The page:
This trip toPanamataught me a lot of the different things. I learned how to get by on $18 of cash for 5 days, how to navigate a city with only about 10% of the roads marked by road signs, combining English and Spanish and charades simultaneously to communicate with the same person, and many other things. However, I also was reminded of one important thing while here… how good we have it inAmerica. Below are just a few things that I think many of us take for granted… or at least I know that I do
- Grocery shopping – There were two different places I could shop for food while in Panama that were within a 5 or so minute walk from the hostel. I did my best to only buy enough food for a week, but still have enough variety to get all the nutrients that I needed. I ended up eating a lot of eggs, lentils, and split peas for protein, peanuts and peanut butter for fat (in addition to the egg yolks), and rice and corn tortillas for carbohydrates. The trick was to buy a bunch of food that didn’t need refrigerating since there was only so much room to use in the small dorm fridge that was shared by everyone. However, when it came to finding a large variety of fruits and vegetables to choose from, the stores were lacking. One of the stores only had some lettuce, carrots, green beans, and peppers for fresh vegetables. Anything else was frozen or canned (which wasn’t much to speak of).. They also didn’t have a large variety of peanut butter to choose from. I only found on natural peanut butter, the rest were laden with hydrogenated vegetable oil and sugar. It’s crazy to think that I can walk into almost any grocery store inLouisvilleand find fruits and vegetables from all over the world any time of year, countless different kinds of peanut butter or another nut butter, and a large variety of different brands of corn tortillas in either white or yellow corn or flour. The one thing the stores did have better than US stores was the over abundance of eggs that came from chickens that were fed correctly. How could I tell? The eggs were brown and the yolks were an orange-ish color instead of a bright yellow.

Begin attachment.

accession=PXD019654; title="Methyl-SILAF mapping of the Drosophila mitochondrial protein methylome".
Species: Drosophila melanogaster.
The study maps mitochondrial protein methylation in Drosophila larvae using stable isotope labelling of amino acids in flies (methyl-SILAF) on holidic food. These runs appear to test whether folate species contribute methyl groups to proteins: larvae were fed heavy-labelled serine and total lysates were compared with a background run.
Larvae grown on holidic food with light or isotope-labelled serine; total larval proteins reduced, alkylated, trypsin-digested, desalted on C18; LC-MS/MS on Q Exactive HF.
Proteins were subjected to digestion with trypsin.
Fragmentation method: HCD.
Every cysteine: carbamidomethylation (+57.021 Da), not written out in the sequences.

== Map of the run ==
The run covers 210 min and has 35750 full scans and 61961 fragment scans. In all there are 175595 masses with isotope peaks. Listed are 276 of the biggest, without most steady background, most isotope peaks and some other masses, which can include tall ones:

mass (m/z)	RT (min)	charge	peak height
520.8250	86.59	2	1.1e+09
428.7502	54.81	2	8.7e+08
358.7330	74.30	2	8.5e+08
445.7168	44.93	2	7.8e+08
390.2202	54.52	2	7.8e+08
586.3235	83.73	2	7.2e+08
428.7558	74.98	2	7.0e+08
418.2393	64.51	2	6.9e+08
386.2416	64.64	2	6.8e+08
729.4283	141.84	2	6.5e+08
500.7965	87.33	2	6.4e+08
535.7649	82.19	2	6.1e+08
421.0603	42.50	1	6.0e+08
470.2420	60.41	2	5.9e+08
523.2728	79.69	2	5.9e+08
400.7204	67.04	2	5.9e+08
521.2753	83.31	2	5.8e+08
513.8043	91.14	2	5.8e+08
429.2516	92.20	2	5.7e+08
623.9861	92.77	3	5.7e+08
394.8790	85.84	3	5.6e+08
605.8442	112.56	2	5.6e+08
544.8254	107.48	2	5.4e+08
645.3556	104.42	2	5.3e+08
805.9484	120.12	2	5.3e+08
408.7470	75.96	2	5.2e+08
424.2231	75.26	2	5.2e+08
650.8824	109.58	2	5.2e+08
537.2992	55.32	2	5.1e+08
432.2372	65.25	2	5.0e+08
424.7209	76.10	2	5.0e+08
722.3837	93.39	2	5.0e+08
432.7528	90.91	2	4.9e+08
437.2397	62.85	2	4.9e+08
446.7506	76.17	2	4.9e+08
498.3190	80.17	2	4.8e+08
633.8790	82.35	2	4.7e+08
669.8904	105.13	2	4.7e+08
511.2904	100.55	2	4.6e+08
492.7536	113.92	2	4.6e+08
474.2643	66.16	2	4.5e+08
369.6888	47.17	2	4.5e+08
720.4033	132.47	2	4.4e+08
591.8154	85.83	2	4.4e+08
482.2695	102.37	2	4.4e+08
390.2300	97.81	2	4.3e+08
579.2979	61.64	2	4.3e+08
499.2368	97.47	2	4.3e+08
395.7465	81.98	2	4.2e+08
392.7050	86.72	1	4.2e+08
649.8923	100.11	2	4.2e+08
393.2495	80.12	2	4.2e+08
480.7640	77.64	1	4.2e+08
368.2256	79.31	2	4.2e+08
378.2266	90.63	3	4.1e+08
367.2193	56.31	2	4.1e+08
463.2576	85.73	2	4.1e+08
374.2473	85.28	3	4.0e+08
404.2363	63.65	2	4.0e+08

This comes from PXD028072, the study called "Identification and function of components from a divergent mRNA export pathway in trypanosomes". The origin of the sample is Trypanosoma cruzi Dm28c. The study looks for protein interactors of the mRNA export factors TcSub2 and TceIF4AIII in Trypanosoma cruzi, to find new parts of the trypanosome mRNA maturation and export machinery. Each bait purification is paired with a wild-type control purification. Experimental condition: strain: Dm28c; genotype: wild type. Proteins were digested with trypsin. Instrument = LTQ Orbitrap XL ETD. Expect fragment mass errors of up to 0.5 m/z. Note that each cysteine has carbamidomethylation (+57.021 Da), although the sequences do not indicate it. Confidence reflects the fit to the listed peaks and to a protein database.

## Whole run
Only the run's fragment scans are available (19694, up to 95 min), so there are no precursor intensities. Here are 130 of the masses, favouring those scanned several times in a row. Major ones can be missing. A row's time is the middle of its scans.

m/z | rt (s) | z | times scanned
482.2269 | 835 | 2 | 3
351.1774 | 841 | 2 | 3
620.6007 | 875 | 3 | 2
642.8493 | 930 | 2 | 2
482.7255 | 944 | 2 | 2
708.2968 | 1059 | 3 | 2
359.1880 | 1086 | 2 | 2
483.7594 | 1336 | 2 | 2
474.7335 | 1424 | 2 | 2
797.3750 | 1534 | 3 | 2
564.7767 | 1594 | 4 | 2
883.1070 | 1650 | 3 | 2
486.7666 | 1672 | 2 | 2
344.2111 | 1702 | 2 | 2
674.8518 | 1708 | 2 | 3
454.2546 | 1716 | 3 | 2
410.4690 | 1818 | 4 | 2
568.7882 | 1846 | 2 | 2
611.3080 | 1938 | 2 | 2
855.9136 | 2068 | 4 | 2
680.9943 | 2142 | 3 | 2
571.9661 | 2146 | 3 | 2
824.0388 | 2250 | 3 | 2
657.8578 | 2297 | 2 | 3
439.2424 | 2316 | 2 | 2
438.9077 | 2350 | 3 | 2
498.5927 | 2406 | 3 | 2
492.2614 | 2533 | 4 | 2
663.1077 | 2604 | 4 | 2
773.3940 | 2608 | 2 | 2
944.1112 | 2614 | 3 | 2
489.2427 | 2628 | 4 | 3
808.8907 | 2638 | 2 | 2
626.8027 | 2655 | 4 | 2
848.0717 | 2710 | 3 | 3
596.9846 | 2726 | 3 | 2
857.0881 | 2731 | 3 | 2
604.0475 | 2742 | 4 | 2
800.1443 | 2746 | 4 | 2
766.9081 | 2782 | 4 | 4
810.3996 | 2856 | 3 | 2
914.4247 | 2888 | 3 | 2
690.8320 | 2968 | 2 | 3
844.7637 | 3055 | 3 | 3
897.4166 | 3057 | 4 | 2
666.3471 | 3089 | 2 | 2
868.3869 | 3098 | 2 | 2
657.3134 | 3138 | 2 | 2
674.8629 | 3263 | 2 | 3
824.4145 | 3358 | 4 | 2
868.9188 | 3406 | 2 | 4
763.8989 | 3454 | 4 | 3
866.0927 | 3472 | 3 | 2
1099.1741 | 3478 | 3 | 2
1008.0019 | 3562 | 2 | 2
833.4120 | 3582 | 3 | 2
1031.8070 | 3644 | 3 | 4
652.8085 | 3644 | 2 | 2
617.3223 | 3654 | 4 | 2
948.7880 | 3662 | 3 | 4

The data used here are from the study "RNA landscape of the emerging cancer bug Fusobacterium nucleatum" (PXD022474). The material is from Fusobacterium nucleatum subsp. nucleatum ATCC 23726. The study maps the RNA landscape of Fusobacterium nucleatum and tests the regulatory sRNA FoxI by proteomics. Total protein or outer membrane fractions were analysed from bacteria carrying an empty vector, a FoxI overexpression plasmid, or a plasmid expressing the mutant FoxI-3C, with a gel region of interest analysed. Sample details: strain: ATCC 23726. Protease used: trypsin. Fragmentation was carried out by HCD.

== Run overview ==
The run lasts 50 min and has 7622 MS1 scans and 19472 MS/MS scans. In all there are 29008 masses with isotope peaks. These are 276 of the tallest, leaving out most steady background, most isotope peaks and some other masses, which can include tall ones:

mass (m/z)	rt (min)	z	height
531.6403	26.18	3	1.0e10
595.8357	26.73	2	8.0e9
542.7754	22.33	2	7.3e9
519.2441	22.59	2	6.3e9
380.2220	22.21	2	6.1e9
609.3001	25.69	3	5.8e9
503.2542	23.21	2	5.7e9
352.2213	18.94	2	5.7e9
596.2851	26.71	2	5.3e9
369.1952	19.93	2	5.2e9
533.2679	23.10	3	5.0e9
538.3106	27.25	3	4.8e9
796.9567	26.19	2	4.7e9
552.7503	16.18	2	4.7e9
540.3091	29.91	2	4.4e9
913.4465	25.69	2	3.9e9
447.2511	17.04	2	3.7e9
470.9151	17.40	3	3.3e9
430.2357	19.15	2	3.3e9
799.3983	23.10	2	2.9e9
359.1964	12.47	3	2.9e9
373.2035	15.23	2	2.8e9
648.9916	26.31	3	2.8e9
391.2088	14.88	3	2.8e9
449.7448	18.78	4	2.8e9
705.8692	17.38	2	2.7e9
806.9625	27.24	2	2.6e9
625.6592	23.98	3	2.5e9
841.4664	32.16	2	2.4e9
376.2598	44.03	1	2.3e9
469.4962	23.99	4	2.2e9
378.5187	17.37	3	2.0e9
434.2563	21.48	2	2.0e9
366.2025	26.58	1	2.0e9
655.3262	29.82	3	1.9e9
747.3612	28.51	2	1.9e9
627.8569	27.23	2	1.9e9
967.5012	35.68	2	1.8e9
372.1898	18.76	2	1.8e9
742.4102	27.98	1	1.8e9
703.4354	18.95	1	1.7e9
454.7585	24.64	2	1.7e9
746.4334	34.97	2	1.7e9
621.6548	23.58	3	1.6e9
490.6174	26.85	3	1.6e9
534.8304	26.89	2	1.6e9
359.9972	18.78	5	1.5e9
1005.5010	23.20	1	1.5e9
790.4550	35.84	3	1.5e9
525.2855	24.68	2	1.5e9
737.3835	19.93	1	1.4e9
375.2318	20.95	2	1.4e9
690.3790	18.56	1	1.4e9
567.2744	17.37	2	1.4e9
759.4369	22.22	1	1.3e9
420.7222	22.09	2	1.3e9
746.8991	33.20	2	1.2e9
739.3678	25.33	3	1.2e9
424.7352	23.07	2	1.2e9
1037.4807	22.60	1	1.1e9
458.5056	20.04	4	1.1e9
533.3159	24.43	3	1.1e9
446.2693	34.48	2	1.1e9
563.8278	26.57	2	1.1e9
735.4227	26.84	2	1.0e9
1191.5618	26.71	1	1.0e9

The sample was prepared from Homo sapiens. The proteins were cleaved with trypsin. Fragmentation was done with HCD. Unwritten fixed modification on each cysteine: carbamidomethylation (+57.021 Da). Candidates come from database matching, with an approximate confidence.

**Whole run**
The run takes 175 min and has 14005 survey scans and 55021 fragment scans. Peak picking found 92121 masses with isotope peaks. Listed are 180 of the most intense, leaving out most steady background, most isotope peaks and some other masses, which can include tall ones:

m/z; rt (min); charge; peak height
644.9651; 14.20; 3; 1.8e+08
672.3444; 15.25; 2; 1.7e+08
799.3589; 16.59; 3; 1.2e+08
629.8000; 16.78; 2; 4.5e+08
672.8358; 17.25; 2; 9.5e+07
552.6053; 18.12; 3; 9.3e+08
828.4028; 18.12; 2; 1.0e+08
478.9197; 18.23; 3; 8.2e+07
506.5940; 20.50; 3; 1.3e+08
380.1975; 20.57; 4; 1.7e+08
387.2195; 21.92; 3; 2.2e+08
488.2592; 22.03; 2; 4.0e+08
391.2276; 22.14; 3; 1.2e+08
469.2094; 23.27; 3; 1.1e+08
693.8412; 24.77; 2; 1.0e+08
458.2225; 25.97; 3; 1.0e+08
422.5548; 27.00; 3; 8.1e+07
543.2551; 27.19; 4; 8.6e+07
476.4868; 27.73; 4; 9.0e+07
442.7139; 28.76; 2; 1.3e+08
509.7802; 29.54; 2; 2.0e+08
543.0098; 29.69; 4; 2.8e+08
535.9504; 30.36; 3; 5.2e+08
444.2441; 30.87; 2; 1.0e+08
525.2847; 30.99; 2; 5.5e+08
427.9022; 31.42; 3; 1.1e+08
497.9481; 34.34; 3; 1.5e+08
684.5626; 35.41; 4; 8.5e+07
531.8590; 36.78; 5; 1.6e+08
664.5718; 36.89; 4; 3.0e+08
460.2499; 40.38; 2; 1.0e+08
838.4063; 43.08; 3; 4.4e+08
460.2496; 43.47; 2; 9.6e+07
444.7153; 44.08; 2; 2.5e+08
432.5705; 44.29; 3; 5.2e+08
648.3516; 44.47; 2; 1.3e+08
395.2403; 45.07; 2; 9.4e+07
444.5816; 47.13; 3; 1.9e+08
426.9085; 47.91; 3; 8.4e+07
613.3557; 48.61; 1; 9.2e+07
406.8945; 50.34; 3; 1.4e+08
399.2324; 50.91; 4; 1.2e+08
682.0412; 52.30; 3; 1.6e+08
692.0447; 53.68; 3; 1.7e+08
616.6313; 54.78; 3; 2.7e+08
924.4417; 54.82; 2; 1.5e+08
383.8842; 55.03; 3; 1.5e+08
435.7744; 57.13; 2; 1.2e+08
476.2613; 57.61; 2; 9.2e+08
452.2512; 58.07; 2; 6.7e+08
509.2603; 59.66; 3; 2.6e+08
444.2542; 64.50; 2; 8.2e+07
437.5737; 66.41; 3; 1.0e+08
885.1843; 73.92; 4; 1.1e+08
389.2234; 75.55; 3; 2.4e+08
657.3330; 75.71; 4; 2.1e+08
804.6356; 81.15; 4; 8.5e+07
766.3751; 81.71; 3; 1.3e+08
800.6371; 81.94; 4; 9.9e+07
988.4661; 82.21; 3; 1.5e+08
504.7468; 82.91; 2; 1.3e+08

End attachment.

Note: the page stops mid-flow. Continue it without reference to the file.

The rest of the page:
- Pool availability – I sometimes find myself grumbling that the pools don’t open up early enough on the weekends for me to get a swim in before work. I also complain that Mary T. Meagher isn’t open on Sundays. I also wish that I could get a swim in after work sometimes, but by the time I get off and drive to the pool, I’d only have a 30-45 minute swim. Lastly, I think thatLouisvilledoesn’t have very many pools for the size of the city. I feel as if I have no room to complain anymore. InPanama City, I think there are only two pools that are open to the public, one on each end of the city. The three times I went to the pool, I only successfully got one swim workout. They have such strange hours that vary from day to day. The pool closest to me is closed on Mondays, and open from 8-11:45 am and again from 1-2:45. The first time I went, I arrived at 2:15. No sense in changing to swim for 15 minutes. I found their hours posted and decided to try again the next day when they opened up at 1. I showed up at 12:45 and discovered the whole facility was empty. Someone informed me there was a soccer game on campus and the pool wouldn’t open this afternoon. I know that soccer is huge in every country other than theUSA, but I find it weird that it shuts down a whole campus. When I life guarded at IWU in college, even if there was a big basketball game or soccer game on campus during normal pool hours, the pool would be open.